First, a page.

I Am Not A Gadget: A Buddhist’s iPad Dilemma

Apple iPadNext month the iPad will be unleashed on the world and I want one. First question, how can I justify the cost against a household with a fixed budget. Second, balancing the desire to reduce consumption and the need to stay current with technology. Third, the balance of ubiquitous computing and family harmony. Finally, the environmental cost of technology.

When is enough enough?

Though I definitely don’t own a great deal of gadget technology compared to many others, it still feels like quite a bit. Specifically, I own a 2004 iPod Click Wheel, a 2008 iPhone 3G, a 2009 Flip HD, and a 2009 MacBook Pro. What does adding an iPad to the mix create?

Each piece of technology comes with its own environmental impact in the production, ongoing use, and ultimate disposal. Aware that I am only one consumer, collectively we consume and waste a great deal. It seems that we often consume without thought or awareness and we easily succumb to desire through marketing and possibly an underlying unhappiness.

My Buddhist practice asks me to be aware of my actions in body, speech, and mind. This action includes my consumption. I have taken the both Five Mindfulness Trainings and the Fourteen Mindfulness Trainings as my guides to living. These trainings represent the Buddhist vision for a global spirituality and ethic. They are a concrete expression of the Buddha’s teachings on the Four Noble Truths and the Noble Eightfold Path, the path of right understanding and true love, leading to healing, transformation, and happiness for ourselves and for the world.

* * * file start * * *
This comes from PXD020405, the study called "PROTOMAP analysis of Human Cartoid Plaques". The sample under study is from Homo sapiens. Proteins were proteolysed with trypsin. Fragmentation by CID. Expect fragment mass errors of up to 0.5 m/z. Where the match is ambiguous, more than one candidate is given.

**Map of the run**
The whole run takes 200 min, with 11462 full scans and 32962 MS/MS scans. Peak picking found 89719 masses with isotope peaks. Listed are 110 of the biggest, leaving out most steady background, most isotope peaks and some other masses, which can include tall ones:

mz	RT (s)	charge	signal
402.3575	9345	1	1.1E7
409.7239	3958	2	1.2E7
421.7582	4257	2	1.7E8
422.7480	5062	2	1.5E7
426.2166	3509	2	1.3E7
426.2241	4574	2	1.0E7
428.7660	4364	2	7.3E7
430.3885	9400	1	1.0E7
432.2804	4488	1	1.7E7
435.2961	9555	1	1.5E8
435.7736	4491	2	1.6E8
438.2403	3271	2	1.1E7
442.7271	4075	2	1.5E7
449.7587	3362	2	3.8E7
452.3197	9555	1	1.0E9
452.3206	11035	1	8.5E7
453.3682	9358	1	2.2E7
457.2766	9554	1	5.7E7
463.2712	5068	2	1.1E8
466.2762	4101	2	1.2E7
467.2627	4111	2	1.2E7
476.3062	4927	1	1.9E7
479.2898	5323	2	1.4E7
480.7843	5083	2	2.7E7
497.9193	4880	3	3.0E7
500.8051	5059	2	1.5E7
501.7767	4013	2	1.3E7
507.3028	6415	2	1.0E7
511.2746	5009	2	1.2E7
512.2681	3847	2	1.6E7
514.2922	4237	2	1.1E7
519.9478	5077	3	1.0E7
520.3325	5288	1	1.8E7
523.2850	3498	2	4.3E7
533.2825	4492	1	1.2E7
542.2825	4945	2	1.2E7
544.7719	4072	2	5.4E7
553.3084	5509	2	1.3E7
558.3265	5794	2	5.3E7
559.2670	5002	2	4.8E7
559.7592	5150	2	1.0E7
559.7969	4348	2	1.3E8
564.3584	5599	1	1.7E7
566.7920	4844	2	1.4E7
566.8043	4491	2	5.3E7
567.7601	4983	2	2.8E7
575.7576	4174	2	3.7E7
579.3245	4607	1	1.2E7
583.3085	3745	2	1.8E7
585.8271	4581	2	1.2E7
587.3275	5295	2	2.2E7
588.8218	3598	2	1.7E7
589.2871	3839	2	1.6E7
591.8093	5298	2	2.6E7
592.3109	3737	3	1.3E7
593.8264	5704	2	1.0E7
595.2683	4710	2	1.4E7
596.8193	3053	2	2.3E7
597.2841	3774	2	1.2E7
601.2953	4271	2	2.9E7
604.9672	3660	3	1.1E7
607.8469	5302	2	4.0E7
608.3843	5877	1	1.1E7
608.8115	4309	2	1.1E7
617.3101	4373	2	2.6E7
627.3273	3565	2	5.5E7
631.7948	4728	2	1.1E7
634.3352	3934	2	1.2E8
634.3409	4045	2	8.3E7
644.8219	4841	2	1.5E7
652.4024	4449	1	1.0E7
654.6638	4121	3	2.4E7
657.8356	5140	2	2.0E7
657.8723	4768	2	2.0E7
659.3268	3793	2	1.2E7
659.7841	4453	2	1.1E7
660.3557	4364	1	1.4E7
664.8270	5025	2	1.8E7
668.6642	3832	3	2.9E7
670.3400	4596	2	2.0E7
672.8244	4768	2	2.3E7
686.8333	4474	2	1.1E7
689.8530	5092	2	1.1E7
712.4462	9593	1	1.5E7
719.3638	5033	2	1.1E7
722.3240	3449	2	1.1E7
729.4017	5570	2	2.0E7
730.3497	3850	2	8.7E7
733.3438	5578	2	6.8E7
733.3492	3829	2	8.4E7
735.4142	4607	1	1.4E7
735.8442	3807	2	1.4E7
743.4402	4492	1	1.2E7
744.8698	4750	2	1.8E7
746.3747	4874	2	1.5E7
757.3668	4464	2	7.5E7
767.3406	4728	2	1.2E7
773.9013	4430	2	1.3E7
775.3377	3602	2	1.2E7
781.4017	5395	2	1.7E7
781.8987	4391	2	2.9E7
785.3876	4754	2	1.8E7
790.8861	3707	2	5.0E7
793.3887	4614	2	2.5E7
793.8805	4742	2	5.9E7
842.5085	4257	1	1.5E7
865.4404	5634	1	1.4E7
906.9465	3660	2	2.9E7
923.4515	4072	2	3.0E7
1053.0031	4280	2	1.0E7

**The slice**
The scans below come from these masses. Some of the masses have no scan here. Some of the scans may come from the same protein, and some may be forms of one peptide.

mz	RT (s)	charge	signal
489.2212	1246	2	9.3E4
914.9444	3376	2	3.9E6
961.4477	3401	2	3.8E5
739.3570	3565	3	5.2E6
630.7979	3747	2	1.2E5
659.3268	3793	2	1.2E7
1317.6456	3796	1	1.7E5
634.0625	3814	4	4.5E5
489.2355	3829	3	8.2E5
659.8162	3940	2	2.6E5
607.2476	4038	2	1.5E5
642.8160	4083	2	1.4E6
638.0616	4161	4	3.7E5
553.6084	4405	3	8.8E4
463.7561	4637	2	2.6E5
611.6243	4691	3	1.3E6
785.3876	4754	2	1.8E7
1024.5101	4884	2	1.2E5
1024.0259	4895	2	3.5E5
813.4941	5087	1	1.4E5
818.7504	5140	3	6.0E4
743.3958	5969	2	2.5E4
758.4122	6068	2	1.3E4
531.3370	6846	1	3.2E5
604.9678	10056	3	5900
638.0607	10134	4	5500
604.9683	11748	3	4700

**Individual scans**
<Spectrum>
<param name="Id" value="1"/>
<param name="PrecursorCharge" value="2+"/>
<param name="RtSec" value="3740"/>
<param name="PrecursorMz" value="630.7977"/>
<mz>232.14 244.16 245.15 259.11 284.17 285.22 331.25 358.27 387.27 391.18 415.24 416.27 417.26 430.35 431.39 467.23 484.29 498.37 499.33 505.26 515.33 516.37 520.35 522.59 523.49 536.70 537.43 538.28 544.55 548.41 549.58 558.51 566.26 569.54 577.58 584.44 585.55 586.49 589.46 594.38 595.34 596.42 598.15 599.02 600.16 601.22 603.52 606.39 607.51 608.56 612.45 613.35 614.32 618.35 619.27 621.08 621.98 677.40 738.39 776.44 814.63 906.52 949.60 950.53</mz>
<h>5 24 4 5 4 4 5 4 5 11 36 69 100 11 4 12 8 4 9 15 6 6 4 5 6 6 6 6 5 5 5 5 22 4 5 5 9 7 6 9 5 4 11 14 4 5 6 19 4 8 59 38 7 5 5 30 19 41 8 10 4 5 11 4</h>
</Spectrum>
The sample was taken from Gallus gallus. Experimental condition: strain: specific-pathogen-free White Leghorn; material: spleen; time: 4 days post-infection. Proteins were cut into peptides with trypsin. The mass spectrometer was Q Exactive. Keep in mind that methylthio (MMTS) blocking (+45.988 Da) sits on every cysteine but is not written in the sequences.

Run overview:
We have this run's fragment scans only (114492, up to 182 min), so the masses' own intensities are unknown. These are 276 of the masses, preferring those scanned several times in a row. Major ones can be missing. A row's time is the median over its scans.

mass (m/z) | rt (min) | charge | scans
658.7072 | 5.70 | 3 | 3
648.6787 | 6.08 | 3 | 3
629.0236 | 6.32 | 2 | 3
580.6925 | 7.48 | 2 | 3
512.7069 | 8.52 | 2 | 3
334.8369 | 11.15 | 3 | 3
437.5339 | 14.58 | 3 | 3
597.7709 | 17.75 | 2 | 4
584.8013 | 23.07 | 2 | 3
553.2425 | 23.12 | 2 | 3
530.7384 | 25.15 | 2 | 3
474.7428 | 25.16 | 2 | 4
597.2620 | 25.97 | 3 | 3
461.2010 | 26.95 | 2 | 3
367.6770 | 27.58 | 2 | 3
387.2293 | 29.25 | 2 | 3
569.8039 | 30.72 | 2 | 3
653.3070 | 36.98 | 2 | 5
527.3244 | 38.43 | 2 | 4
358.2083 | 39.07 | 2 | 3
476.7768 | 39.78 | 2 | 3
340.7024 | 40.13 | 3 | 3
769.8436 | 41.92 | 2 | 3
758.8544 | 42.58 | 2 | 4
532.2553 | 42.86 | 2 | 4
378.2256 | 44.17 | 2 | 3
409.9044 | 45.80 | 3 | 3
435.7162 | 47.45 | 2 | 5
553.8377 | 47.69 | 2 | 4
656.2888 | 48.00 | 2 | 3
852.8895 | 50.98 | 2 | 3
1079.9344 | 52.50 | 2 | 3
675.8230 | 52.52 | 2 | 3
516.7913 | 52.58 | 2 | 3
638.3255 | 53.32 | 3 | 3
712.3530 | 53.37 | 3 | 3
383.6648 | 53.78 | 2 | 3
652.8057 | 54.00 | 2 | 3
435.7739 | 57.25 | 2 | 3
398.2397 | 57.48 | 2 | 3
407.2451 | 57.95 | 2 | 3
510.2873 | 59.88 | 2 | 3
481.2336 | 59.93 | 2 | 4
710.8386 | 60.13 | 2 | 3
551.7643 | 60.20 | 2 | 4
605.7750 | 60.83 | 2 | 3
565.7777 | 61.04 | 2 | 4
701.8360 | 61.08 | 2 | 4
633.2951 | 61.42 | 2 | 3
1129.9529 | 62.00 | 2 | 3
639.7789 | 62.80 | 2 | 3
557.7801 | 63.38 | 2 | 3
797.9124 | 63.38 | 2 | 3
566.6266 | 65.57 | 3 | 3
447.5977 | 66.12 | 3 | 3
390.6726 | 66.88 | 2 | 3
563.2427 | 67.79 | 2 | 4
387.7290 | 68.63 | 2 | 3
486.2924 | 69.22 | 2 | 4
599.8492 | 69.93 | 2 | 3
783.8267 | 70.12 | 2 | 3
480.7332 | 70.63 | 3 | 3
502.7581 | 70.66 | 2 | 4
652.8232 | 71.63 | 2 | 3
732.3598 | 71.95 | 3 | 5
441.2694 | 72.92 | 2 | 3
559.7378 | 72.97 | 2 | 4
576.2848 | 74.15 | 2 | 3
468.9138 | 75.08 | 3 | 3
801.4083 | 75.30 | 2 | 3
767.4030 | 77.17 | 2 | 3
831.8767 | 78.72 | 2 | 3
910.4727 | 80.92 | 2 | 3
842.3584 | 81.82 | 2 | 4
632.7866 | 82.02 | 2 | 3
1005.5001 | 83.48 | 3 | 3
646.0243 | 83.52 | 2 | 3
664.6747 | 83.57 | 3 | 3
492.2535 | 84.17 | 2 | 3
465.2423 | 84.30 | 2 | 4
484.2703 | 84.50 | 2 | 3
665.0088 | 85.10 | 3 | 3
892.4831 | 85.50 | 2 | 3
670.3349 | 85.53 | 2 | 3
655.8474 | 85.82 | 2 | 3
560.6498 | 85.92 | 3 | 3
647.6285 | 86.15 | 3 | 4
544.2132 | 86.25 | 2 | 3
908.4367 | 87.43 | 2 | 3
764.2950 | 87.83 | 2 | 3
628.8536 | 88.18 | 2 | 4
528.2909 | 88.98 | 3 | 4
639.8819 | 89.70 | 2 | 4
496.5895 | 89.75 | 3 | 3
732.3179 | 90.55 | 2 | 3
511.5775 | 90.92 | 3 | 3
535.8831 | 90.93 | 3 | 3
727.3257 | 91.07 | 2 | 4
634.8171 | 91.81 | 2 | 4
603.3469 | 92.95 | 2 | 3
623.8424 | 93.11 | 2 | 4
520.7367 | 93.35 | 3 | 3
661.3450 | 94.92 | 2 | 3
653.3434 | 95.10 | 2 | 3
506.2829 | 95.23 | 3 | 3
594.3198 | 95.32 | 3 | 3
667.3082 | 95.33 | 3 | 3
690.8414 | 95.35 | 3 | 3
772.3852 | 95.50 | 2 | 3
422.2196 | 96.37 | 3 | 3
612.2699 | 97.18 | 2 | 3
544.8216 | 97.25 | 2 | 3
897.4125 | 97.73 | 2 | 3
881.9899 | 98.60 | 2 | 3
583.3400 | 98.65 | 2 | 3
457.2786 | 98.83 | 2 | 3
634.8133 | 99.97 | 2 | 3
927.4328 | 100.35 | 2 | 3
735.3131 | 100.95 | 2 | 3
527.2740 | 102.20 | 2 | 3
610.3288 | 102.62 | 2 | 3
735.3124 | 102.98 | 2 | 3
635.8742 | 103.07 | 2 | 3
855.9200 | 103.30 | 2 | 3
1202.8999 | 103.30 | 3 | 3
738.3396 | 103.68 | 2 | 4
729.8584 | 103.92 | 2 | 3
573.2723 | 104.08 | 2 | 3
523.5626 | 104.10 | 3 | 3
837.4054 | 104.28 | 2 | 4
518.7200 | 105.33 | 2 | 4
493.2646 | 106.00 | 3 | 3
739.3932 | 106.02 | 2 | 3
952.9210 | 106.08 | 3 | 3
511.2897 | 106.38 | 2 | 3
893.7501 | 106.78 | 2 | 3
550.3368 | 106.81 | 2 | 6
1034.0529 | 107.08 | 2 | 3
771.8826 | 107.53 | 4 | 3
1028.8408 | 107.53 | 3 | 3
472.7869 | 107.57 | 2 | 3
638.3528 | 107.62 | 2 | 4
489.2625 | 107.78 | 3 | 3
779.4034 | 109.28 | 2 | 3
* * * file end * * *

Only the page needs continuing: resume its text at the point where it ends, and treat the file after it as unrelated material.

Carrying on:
In the training on Nourishment and Healing, I am to be “aware of the suffering caused by unmindful consumption” and “am committed to … practicing mindful … consuming.” In the training on Simple Healthy Living, we are “committed to living simply and sharing our time, energy, and material resources with those in need. We will practice mindful consuming…”

Fully aware that these are not commandments, but rather ideals to aspire to, I don’t want to get too caught by the vows either. The idea is to bring awareness to my actions. The real “clincher” of these trainings are to “contemplate interbeing and consume in a way that preserves peace, joy, and well-being in my body and consciousness, and in the collective body and consciousness of my family, my society and the Earth.”

Cost. My first question above regarding cost is the least important and easily remedied. I make a decent living and just received a retirement refund from another institution in the amount of a new iPad. Check!